DOT requires only a fraction of the impact energy management demanded in Snell Standards and ECE 22-05 demands even less than DOT.  But there is no official objection to helmets managing more than these mandatory minimums.  And there is a considerable gap between these minimums and the most that current technology can provide.  Snell certification identifies helmets with premium levels of impact management and, in so doing, serves those who choose to build those helmets and those who choose to wear them.


Mr. Ford refers to Mr. David Thom’s comparison study of helmets performed for Motorcyclist Magazine.  In fact, Mr. Ford himself wrote the resulting Motorcyclist Magazine article.  Our objection, at the time, was that the comparison avoided the issue of energy management capacity.  Only liner softness was considered.  Interestingly though, all the helmets described in the article appeared to satisfy all the mandatory requirements.  So to say that any one of these helmets was better than another, calls the mandatory requirements into question.  But without studies demonstrating reduced incidences of serious injury or death, such statements are unwarranted.


Mr. Ford worries over the differences between the current Snell M2005 and the M2010 revision which takes effect in October. The principal motivation for M2010 is that it makes it possible for the same helmet to meet Snell, US and European requirements.  Riders everywhere may now be able to choose headgear with premium levels of impact management just as riders in the US have for years. 


Mr. Ford also worries that there may not be any helmets certified to both Snell M2010 and ECE 22-05.  In fact, a helmet meeting both M2010 and ECE 22-05 has been advertised in Europe since spring.    When this M2010/ECE helmet succeeds, I’m sure the manufacturer will not have to wait too long for competition.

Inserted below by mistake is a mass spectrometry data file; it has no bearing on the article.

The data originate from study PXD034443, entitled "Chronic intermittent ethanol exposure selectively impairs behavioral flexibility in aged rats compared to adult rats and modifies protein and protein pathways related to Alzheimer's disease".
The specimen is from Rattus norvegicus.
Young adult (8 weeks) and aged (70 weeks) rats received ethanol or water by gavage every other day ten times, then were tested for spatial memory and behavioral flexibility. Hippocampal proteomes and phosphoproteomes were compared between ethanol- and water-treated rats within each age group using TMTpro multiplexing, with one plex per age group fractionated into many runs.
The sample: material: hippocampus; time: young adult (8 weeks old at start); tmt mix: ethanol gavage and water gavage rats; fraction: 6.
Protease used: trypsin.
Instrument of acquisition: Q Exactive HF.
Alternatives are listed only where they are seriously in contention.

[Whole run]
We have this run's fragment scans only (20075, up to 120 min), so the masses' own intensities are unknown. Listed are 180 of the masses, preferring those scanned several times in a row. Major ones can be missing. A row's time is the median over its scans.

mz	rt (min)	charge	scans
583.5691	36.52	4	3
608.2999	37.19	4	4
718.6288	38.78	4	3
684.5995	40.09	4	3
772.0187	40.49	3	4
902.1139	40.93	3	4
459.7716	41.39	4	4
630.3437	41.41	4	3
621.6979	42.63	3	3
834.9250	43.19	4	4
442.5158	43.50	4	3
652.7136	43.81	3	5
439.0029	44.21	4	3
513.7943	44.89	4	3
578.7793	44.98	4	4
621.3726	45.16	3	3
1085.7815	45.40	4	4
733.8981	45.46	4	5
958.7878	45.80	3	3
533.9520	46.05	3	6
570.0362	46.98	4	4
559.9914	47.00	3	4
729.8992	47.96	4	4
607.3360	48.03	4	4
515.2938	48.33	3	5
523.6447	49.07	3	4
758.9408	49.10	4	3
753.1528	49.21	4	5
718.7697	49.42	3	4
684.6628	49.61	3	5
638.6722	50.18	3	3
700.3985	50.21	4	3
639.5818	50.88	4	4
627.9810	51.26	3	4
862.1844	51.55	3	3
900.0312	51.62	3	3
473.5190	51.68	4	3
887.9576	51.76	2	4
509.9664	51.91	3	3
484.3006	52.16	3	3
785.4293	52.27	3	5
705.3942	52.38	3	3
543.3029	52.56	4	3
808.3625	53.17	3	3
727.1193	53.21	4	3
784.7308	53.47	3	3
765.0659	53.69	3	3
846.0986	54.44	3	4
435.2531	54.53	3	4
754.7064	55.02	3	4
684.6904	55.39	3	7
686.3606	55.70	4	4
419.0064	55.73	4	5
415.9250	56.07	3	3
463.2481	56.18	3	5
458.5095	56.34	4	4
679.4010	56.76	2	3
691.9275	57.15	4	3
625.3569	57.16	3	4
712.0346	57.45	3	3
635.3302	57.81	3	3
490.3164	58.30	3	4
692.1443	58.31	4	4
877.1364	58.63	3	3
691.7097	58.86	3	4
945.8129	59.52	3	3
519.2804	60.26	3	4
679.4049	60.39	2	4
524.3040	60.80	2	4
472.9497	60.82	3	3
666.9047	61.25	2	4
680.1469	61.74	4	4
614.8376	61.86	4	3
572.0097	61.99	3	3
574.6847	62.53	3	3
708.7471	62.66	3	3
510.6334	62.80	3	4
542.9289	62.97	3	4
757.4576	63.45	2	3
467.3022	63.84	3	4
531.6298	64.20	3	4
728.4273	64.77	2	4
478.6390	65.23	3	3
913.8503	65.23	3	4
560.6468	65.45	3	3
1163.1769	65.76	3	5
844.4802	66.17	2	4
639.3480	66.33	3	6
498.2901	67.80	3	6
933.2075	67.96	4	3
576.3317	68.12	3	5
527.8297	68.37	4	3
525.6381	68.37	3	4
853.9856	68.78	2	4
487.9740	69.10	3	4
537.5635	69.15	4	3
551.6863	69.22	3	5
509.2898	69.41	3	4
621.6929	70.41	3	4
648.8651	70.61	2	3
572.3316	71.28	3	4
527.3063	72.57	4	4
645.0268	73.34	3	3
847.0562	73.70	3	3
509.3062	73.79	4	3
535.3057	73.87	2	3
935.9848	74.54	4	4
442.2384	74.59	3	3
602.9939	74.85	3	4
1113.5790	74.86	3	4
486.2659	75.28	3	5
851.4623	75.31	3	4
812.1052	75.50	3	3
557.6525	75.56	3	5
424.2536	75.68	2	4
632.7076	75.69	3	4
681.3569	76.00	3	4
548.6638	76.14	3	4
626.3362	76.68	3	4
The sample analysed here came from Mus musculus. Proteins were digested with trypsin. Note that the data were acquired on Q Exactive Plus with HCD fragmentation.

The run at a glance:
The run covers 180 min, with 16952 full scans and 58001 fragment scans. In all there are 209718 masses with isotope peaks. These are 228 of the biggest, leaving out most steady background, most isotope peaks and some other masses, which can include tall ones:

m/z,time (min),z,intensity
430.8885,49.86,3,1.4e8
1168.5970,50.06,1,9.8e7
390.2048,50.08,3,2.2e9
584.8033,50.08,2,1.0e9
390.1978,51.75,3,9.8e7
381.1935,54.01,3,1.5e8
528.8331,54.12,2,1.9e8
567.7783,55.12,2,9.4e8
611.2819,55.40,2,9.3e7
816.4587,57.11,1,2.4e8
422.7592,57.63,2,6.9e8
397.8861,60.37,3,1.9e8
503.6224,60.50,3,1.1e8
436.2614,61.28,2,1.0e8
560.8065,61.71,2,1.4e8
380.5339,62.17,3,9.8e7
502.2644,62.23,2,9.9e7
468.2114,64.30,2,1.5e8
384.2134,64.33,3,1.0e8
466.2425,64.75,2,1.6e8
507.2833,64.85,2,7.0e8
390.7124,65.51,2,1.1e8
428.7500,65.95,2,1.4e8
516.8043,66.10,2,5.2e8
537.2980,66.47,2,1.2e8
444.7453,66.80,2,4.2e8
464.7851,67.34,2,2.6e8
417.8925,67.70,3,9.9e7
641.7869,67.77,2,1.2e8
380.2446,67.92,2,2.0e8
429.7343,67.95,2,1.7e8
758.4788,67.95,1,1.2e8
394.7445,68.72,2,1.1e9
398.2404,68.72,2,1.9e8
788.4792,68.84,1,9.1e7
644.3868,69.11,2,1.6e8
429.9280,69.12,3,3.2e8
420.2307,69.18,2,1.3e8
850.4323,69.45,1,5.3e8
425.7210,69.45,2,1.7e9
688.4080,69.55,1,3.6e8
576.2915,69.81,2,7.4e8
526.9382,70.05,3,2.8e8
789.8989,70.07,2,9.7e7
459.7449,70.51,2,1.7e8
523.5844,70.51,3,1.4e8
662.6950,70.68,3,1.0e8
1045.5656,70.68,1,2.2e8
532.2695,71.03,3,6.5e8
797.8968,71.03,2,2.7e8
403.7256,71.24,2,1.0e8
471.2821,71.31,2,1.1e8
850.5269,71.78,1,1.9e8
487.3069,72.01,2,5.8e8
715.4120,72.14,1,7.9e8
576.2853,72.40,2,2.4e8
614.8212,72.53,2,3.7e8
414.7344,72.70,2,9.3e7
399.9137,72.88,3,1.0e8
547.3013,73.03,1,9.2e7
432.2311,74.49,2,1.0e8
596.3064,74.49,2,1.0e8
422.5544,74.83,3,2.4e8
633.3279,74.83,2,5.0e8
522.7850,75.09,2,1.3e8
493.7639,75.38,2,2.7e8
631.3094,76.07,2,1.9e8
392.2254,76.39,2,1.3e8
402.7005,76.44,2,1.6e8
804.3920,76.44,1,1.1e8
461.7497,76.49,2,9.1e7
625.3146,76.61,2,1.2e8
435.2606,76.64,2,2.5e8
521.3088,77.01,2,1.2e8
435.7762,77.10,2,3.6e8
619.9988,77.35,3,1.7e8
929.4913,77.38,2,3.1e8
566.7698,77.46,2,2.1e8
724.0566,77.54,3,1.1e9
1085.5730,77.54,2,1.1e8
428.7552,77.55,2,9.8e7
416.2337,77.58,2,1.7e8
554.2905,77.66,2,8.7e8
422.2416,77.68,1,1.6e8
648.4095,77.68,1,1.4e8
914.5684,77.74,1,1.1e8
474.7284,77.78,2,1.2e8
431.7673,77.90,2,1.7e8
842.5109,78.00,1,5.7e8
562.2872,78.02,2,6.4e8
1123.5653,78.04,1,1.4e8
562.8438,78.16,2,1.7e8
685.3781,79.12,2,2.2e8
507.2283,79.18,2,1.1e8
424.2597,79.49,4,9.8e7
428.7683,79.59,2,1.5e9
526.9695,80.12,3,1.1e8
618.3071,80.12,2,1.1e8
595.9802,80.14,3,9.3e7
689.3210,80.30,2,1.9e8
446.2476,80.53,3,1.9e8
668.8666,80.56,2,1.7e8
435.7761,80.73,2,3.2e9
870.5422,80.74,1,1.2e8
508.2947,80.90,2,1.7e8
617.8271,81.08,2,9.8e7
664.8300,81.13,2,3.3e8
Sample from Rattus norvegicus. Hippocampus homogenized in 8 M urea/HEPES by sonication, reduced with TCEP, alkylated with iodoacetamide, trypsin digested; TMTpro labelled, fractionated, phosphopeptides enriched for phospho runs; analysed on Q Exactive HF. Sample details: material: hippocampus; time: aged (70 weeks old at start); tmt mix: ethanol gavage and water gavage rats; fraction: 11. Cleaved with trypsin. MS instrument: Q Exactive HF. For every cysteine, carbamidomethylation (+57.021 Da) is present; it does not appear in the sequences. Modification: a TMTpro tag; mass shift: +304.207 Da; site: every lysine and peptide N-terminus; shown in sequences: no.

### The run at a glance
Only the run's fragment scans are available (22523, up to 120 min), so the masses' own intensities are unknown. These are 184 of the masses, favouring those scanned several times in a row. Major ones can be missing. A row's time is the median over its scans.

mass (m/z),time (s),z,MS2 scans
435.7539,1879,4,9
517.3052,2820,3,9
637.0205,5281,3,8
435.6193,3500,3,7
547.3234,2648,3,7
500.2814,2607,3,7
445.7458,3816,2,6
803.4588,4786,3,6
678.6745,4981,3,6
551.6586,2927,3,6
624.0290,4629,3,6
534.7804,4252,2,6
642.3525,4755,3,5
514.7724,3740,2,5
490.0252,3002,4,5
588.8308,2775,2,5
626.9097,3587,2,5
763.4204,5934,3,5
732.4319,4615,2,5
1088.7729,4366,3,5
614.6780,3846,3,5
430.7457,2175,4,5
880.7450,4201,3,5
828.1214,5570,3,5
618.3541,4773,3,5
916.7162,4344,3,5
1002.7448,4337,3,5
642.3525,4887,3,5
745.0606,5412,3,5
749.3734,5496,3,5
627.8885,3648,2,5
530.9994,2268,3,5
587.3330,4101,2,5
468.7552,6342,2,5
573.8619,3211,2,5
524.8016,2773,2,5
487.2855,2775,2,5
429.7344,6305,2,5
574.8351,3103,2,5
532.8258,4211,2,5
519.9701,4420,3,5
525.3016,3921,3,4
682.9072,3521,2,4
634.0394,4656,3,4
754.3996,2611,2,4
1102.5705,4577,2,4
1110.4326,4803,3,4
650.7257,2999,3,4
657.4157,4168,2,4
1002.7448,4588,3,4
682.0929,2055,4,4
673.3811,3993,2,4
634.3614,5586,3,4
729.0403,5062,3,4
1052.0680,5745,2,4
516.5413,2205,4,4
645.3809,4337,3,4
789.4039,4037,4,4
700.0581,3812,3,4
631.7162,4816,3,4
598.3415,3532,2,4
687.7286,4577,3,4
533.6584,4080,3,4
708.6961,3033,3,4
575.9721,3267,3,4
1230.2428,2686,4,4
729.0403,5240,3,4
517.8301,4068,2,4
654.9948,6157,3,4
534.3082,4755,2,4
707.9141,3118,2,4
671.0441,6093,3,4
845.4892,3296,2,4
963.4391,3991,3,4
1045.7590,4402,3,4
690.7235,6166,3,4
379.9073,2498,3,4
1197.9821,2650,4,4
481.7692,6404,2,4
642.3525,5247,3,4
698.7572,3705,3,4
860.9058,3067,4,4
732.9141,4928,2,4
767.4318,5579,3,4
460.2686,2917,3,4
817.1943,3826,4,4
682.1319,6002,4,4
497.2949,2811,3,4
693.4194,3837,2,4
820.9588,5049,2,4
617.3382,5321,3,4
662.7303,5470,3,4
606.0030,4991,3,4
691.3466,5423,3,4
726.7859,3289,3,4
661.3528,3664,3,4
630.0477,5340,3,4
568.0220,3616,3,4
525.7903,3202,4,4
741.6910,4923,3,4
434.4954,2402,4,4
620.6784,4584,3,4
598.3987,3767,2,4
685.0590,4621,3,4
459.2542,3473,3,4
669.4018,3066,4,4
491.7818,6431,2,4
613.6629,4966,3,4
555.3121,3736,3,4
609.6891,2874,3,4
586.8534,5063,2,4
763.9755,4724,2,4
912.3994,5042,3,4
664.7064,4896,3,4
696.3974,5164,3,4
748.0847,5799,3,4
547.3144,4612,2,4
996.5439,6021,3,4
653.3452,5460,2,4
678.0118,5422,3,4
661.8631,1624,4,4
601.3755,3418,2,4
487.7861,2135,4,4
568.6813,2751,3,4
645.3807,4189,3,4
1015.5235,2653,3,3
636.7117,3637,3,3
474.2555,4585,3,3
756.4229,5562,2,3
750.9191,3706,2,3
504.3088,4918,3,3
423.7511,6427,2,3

Finally, Mr. Ford worries that riders will not be able to distinguish between helmets certified to M2005 and those certified to M2010.  He closes with the suggestion that riders avoid Snell certification altogether.  I anticipate no such problems.  Snell does not require it but I am certain that every manufacturer of M2010 certified helmets will proclaim their M2010 status loudly and clearly.  However, I am also certain riders will be as well protected with M2005.  My own advice is simply this: Wear a helmet.  If you can, wear a Snell certified full face helmet.  If none of those will do, then wear a Snell certified open face helmet.  And if none of those will do, then wear a good DOT or even ECE 22-05 helmet from a reputable company.  But wear a helmet.  Our species has no inborn capacity for sustaining direct head impacts.  Anyone in harm’s way ought to armor up.




Edward B. Becker

Executive Director/Chief Engineer

Snell Memorial Foundation